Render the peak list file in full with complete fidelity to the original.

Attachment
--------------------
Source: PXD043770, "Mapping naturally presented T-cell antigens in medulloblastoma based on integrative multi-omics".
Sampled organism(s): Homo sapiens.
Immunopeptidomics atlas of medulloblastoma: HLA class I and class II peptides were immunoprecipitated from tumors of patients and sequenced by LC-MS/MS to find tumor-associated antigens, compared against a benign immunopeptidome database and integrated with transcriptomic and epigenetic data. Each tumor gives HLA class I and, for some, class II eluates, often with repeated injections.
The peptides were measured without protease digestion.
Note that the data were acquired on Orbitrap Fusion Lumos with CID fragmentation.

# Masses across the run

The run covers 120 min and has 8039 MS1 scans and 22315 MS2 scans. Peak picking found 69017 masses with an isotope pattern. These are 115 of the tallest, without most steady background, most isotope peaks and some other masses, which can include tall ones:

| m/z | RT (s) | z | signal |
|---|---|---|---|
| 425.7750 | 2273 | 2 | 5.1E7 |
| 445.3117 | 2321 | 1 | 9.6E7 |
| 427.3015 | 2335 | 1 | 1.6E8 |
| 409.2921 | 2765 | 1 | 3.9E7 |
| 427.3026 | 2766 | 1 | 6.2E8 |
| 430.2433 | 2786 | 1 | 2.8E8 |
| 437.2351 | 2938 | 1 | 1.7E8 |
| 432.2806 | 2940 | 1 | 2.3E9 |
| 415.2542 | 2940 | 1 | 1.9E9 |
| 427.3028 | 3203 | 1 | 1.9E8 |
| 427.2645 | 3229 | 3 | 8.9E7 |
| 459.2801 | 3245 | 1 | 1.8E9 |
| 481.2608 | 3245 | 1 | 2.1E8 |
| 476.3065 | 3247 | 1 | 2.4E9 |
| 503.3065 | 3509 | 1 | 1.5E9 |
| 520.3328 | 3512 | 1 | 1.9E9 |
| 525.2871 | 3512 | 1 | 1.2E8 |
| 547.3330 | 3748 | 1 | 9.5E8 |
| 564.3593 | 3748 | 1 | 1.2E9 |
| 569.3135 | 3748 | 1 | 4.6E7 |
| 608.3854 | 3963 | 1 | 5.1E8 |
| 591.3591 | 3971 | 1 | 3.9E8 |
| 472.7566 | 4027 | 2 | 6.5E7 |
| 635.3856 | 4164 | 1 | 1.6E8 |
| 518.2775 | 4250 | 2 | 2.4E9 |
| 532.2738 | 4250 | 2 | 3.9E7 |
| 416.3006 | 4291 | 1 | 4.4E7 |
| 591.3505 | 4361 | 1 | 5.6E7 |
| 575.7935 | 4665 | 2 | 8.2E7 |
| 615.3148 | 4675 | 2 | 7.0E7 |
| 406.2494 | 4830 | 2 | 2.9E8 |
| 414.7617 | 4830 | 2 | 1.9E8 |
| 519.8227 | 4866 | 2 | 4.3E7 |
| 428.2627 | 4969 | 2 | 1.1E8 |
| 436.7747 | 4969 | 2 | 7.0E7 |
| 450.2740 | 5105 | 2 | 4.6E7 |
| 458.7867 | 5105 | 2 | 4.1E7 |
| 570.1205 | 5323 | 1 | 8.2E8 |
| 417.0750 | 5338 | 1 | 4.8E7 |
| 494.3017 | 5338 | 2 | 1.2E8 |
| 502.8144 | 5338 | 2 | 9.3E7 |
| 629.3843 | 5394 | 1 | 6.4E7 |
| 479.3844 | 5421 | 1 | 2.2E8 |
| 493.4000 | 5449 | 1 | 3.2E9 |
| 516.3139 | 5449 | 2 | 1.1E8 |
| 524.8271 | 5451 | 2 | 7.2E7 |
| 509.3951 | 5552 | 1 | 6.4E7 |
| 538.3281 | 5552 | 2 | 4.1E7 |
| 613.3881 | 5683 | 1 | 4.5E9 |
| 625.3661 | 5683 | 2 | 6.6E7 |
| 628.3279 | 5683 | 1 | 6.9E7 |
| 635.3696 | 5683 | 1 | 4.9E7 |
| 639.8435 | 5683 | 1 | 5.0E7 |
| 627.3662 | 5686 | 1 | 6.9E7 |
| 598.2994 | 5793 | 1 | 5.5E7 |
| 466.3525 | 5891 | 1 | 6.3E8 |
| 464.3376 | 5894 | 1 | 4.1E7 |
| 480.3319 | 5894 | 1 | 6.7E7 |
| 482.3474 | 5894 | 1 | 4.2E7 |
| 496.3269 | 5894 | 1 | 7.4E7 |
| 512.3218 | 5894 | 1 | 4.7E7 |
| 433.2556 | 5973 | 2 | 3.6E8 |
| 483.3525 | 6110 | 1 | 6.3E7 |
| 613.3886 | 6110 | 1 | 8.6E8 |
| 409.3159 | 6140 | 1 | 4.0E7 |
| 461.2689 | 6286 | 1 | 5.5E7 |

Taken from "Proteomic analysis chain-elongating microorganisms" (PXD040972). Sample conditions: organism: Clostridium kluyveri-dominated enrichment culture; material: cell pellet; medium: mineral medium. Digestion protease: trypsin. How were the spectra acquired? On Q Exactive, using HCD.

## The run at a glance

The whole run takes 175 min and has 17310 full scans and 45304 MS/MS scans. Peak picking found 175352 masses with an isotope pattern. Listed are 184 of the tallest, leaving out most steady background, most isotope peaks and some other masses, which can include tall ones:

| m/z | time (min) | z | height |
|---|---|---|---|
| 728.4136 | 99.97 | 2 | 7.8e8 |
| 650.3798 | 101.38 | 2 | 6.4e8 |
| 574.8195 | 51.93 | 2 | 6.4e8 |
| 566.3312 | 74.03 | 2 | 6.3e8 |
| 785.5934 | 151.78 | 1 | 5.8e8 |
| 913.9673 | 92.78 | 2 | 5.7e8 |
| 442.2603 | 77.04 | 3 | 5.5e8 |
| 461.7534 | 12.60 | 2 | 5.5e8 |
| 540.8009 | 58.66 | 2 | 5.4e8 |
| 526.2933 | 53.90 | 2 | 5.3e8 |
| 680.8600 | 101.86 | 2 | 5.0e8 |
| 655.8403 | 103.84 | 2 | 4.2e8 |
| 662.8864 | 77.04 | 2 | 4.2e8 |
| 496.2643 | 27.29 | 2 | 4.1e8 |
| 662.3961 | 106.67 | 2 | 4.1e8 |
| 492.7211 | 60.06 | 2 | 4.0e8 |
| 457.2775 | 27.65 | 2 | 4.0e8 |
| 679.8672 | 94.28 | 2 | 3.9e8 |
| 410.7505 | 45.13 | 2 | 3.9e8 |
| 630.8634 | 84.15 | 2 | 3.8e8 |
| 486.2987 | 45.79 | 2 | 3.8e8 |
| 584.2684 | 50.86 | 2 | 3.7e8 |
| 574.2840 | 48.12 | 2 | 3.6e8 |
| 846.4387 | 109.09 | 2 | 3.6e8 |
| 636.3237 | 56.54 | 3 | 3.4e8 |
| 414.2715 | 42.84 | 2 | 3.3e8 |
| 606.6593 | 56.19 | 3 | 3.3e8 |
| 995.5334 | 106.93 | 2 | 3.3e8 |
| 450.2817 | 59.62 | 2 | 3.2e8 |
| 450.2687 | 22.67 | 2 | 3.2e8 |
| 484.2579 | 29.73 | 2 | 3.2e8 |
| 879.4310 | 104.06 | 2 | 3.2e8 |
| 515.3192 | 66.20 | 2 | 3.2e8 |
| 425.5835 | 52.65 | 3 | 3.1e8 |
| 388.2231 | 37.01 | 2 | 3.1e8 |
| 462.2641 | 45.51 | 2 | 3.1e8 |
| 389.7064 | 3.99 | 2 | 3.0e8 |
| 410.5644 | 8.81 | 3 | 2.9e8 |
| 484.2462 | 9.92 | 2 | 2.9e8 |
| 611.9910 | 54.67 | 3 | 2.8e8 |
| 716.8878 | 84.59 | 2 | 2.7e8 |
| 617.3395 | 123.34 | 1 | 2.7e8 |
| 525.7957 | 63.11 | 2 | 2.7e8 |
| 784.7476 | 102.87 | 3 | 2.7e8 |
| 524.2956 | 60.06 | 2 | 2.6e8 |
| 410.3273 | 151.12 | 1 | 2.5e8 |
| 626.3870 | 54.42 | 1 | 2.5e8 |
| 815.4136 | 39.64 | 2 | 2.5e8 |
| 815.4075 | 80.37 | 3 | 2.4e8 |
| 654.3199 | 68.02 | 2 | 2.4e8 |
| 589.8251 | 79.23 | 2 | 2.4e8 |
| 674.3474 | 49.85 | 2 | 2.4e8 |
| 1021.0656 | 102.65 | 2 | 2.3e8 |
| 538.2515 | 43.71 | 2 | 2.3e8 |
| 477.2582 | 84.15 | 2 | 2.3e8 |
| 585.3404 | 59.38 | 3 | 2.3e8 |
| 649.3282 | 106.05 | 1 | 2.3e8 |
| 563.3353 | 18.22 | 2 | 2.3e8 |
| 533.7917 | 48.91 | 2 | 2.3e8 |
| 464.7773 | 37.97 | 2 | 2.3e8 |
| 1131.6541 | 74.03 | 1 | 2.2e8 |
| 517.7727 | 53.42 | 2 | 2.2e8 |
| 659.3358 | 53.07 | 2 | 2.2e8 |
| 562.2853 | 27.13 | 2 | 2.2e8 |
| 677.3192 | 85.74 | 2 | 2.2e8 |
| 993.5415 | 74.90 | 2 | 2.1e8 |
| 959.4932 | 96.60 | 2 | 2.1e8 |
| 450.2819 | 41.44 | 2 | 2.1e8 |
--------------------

Source: PXD043770, "Mapping naturally presented T-cell antigens in medulloblastoma based on integrative multi-omics".
Sampled organism(s): Homo sapiens.
Immunopeptidomics atlas of medulloblastoma: HLA class I and class II peptides were immunoprecipitated from tumors of patients and sequenced by LC-MS/MS to find tumor-associated antigens, compared against a benign immunopeptidome database and integrated with transcriptomic and epigenetic data. Each tumor gives HLA class I and, for some, class II eluates, often with repeated injections.
The peptides were measured without protease digestion.
Note that the data were acquired on Orbitrap Fusion Lumos with CID fragmentation.

# Masses across the run

The run covers 120 min and has 8039 MS1 scans and 22315 MS2 scans. Peak picking found 69017 masses with an isotope pattern. These are 115 of the tallest, without most steady background, most isotope peaks and some other masses, which can include tall ones:

| m/z | RT (s) | z | signal |
|---|---|---|---|
| 425.7750 | 2273 | 2 | 5.1E7 |
| 445.3117 | 2321 | 1 | 9.6E7 |
| 427.3015 | 2335 | 1 | 1.6E8 |
| 409.2921 | 2765 | 1 | 3.9E7 |
| 427.3026 | 2766 | 1 | 6.2E8 |
| 430.2433 | 2786 | 1 | 2.8E8 |
| 437.2351 | 2938 | 1 | 1.7E8 |
| 432.2806 | 2940 | 1 | 2.3E9 |
| 415.2542 | 2940 | 1 | 1.9E9 |
| 427.3028 | 3203 | 1 | 1.9E8 |
| 427.2645 | 3229 | 3 | 8.9E7 |
| 459.2801 | 3245 | 1 | 1.8E9 |
| 481.2608 | 3245 | 1 | 2.1E8 |
| 476.3065 | 3247 | 1 | 2.4E9 |
| 503.3065 | 3509 | 1 | 1.5E9 |
| 520.3328 | 3512 | 1 | 1.9E9 |
| 525.2871 | 3512 | 1 | 1.2E8 |
| 547.3330 | 3748 | 1 | 9.5E8 |
| 564.3593 | 3748 | 1 | 1.2E9 |
| 569.3135 | 3748 | 1 | 4.6E7 |
| 608.3854 | 3963 | 1 | 5.1E8 |
| 591.3591 | 3971 | 1 | 3.9E8 |
| 472.7566 | 4027 | 2 | 6.5E7 |
| 635.3856 | 4164 | 1 | 1.6E8 |
| 518.2775 | 4250 | 2 | 2.4E9 |
| 532.2738 | 4250 | 2 | 3.9E7 |
| 416.3006 | 4291 | 1 | 4.4E7 |
| 591.3505 | 4361 | 1 | 5.6E7 |
| 575.7935 | 4665 | 2 | 8.2E7 |
| 615.3148 | 4675 | 2 | 7.0E7 |
| 406.2494 | 4830 | 2 | 2.9E8 |
| 414.7617 | 4830 | 2 | 1.9E8 |
| 519.8227 | 4866 | 2 | 4.3E7 |
| 428.2627 | 4969 | 2 | 1.1E8 |
| 436.7747 | 4969 | 2 | 7.0E7 |
| 450.2740 | 5105 | 2 | 4.6E7 |
| 458.7867 | 5105 | 2 | 4.1E7 |
| 570.1205 | 5323 | 1 | 8.2E8 |
| 417.0750 | 5338 | 1 | 4.8E7 |
| 494.3017 | 5338 | 2 | 1.2E8 |
| 502.8144 | 5338 | 2 | 9.3E7 |
| 629.3843 | 5394 | 1 | 6.4E7 |
| 479.3844 | 5421 | 1 | 2.2E8 |
| 493.4000 | 5449 | 1 | 3.2E9 |
| 516.3139 | 5449 | 2 | 1.1E8 |
| 524.8271 | 5451 | 2 | 7.2E7 |
| 509.3951 | 5552 | 1 | 6.4E7 |
| 538.3281 | 5552 | 2 | 4.1E7 |
| 613.3881 | 5683 | 1 | 4.5E9 |
| 625.3661 | 5683 | 2 | 6.6E7 |
| 628.3279 | 5683 | 1 | 6.9E7 |
| 635.3696 | 5683 | 1 | 4.9E7 |
| 639.8435 | 5683 | 1 | 5.0E7 |
| 627.3662 | 5686 | 1 | 6.9E7 |
| 598.2994 | 5793 | 1 | 5.5E7 |
| 466.3525 | 5891 | 1 | 6.3E8 |
| 464.3376 | 5894 | 1 | 4.1E7 |
| 480.3319 | 5894 | 1 | 6.7E7 |
| 482.3474 | 5894 | 1 | 4.2E7 |
| 496.3269 | 5894 | 1 | 7.4E7 |
| 512.3218 | 5894 | 1 | 4.7E7 |
| 433.2556 | 5973 | 2 | 3.6E8 |
| 483.3525 | 6110 | 1 | 6.3E7 |
| 613.3886 | 6110 | 1 | 8.6E8 |
| 409.3159 | 6140 | 1 | 4.0E7 |
| 461.2689 | 6286 | 1 | 5.5E7 |

Taken from "Proteomic analysis chain-elongating microorganisms" (PXD040972). Sample conditions: organism: Clostridium kluyveri-dominated enrichment culture; material: cell pellet; medium: mineral medium. Digestion protease: trypsin. How were the spectra acquired? On Q Exactive, using HCD.

## The run at a glance

The whole run takes 175 min and has 17310 full scans and 45304 MS/MS scans. Peak picking found 175352 masses with an isotope pattern. Listed are 184 of the tallest, leaving out most steady background, most isotope peaks and some other masses, which can include tall ones:

| m/z | time (min) | z | height |
|---|---|---|---|
| 728.4136 | 99.97 | 2 | 7.8e8 |
| 650.3798 | 101.38 | 2 | 6.4e8 |
| 574.8195 | 51.93 | 2 | 6.4e8 |
| 566.3312 | 74.03 | 2 | 6.3e8 |
| 785.5934 | 151.78 | 1 | 5.8e8 |
| 913.9673 | 92.78 | 2 | 5.7e8 |
| 442.2603 | 77.04 | 3 | 5.5e8 |
| 461.7534 | 12.60 | 2 | 5.5e8 |
| 540.8009 | 58.66 | 2 | 5.4e8 |
| 526.2933 | 53.90 | 2 | 5.3e8 |
| 680.8600 | 101.86 | 2 | 5.0e8 |
| 655.8403 | 103.84 | 2 | 4.2e8 |
| 662.8864 | 77.04 | 2 | 4.2e8 |
| 496.2643 | 27.29 | 2 | 4.1e8 |
| 662.3961 | 106.67 | 2 | 4.1e8 |
| 492.7211 | 60.06 | 2 | 4.0e8 |
| 457.2775 | 27.65 | 2 | 4.0e8 |
| 679.8672 | 94.28 | 2 | 3.9e8 |
| 410.7505 | 45.13 | 2 | 3.9e8 |
| 630.8634 | 84.15 | 2 | 3.8e8 |
| 486.2987 | 45.79 | 2 | 3.8e8 |
| 584.2684 | 50.86 | 2 | 3.7e8 |
| 574.2840 | 48.12 | 2 | 3.6e8 |
| 846.4387 | 109.09 | 2 | 3.6e8 |
| 636.3237 | 56.54 | 3 | 3.4e8 |
| 414.2715 | 42.84 | 2 | 3.3e8 |
| 606.6593 | 56.19 | 3 | 3.3e8 |
| 995.5334 | 106.93 | 2 | 3.3e8 |
| 450.2817 | 59.62 | 2 | 3.2e8 |
| 450.2687 | 22.67 | 2 | 3.2e8 |
| 484.2579 | 29.73 | 2 | 3.2e8 |
| 879.4310 | 104.06 | 2 | 3.2e8 |
| 515.3192 | 66.20 | 2 | 3.2e8 |
| 425.5835 | 52.65 | 3 | 3.1e8 |
| 388.2231 | 37.01 | 2 | 3.1e8 |
| 462.2641 | 45.51 | 2 | 3.1e8 |
| 389.7064 | 3.99 | 2 | 3.0e8 |
| 410.5644 | 8.81 | 3 | 2.9e8 |
| 484.2462 | 9.92 | 2 | 2.9e8 |
| 611.9910 | 54.67 | 3 | 2.8e8 |
| 716.8878 | 84.59 | 2 | 2.7e8 |
| 617.3395 | 123.34 | 1 | 2.7e8 |
| 525.7957 | 63.11 | 2 | 2.7e8 |
| 784.7476 | 102.87 | 3 | 2.7e8 |
| 524.2956 | 60.06 | 2 | 2.6e8 |
| 410.3273 | 151.12 | 1 | 2.5e8 |
| 626.3870 | 54.42 | 1 | 2.5e8 |
| 815.4136 | 39.64 | 2 | 2.5e8 |
| 815.4075 | 80.37 | 3 | 2.4e8 |
| 654.3199 | 68.02 | 2 | 2.4e8 |
| 589.8251 | 79.23 | 2 | 2.4e8 |
| 674.3474 | 49.85 | 2 | 2.4e8 |
| 1021.0656 | 102.65 | 2 | 2.3e8 |
| 538.2515 | 43.71 | 2 | 2.3e8 |
| 477.2582 | 84.15 | 2 | 2.3e8 |
| 585.3404 | 59.38 | 3 | 2.3e8 |
| 649.3282 | 106.05 | 1 | 2.3e8 |
| 563.3353 | 18.22 | 2 | 2.3e8 |
| 533.7917 | 48.91 | 2 | 2.3e8 |
| 464.7773 | 37.97 | 2 | 2.3e8 |
| 1131.6541 | 74.03 | 1 | 2.2e8 |
| 517.7727 | 53.42 | 2 | 2.2e8 |
| 659.3358 | 53.07 | 2 | 2.2e8 |
| 562.2853 | 27.13 | 2 | 2.2e8 |
| 677.3192 | 85.74 | 2 | 2.2e8 |
| 993.5415 | 74.90 | 2 | 2.1e8 |
| 959.4932 | 96.60 | 2 | 2.1e8 |
| 450.2819 | 41.44 | 2 | 2.1e8 |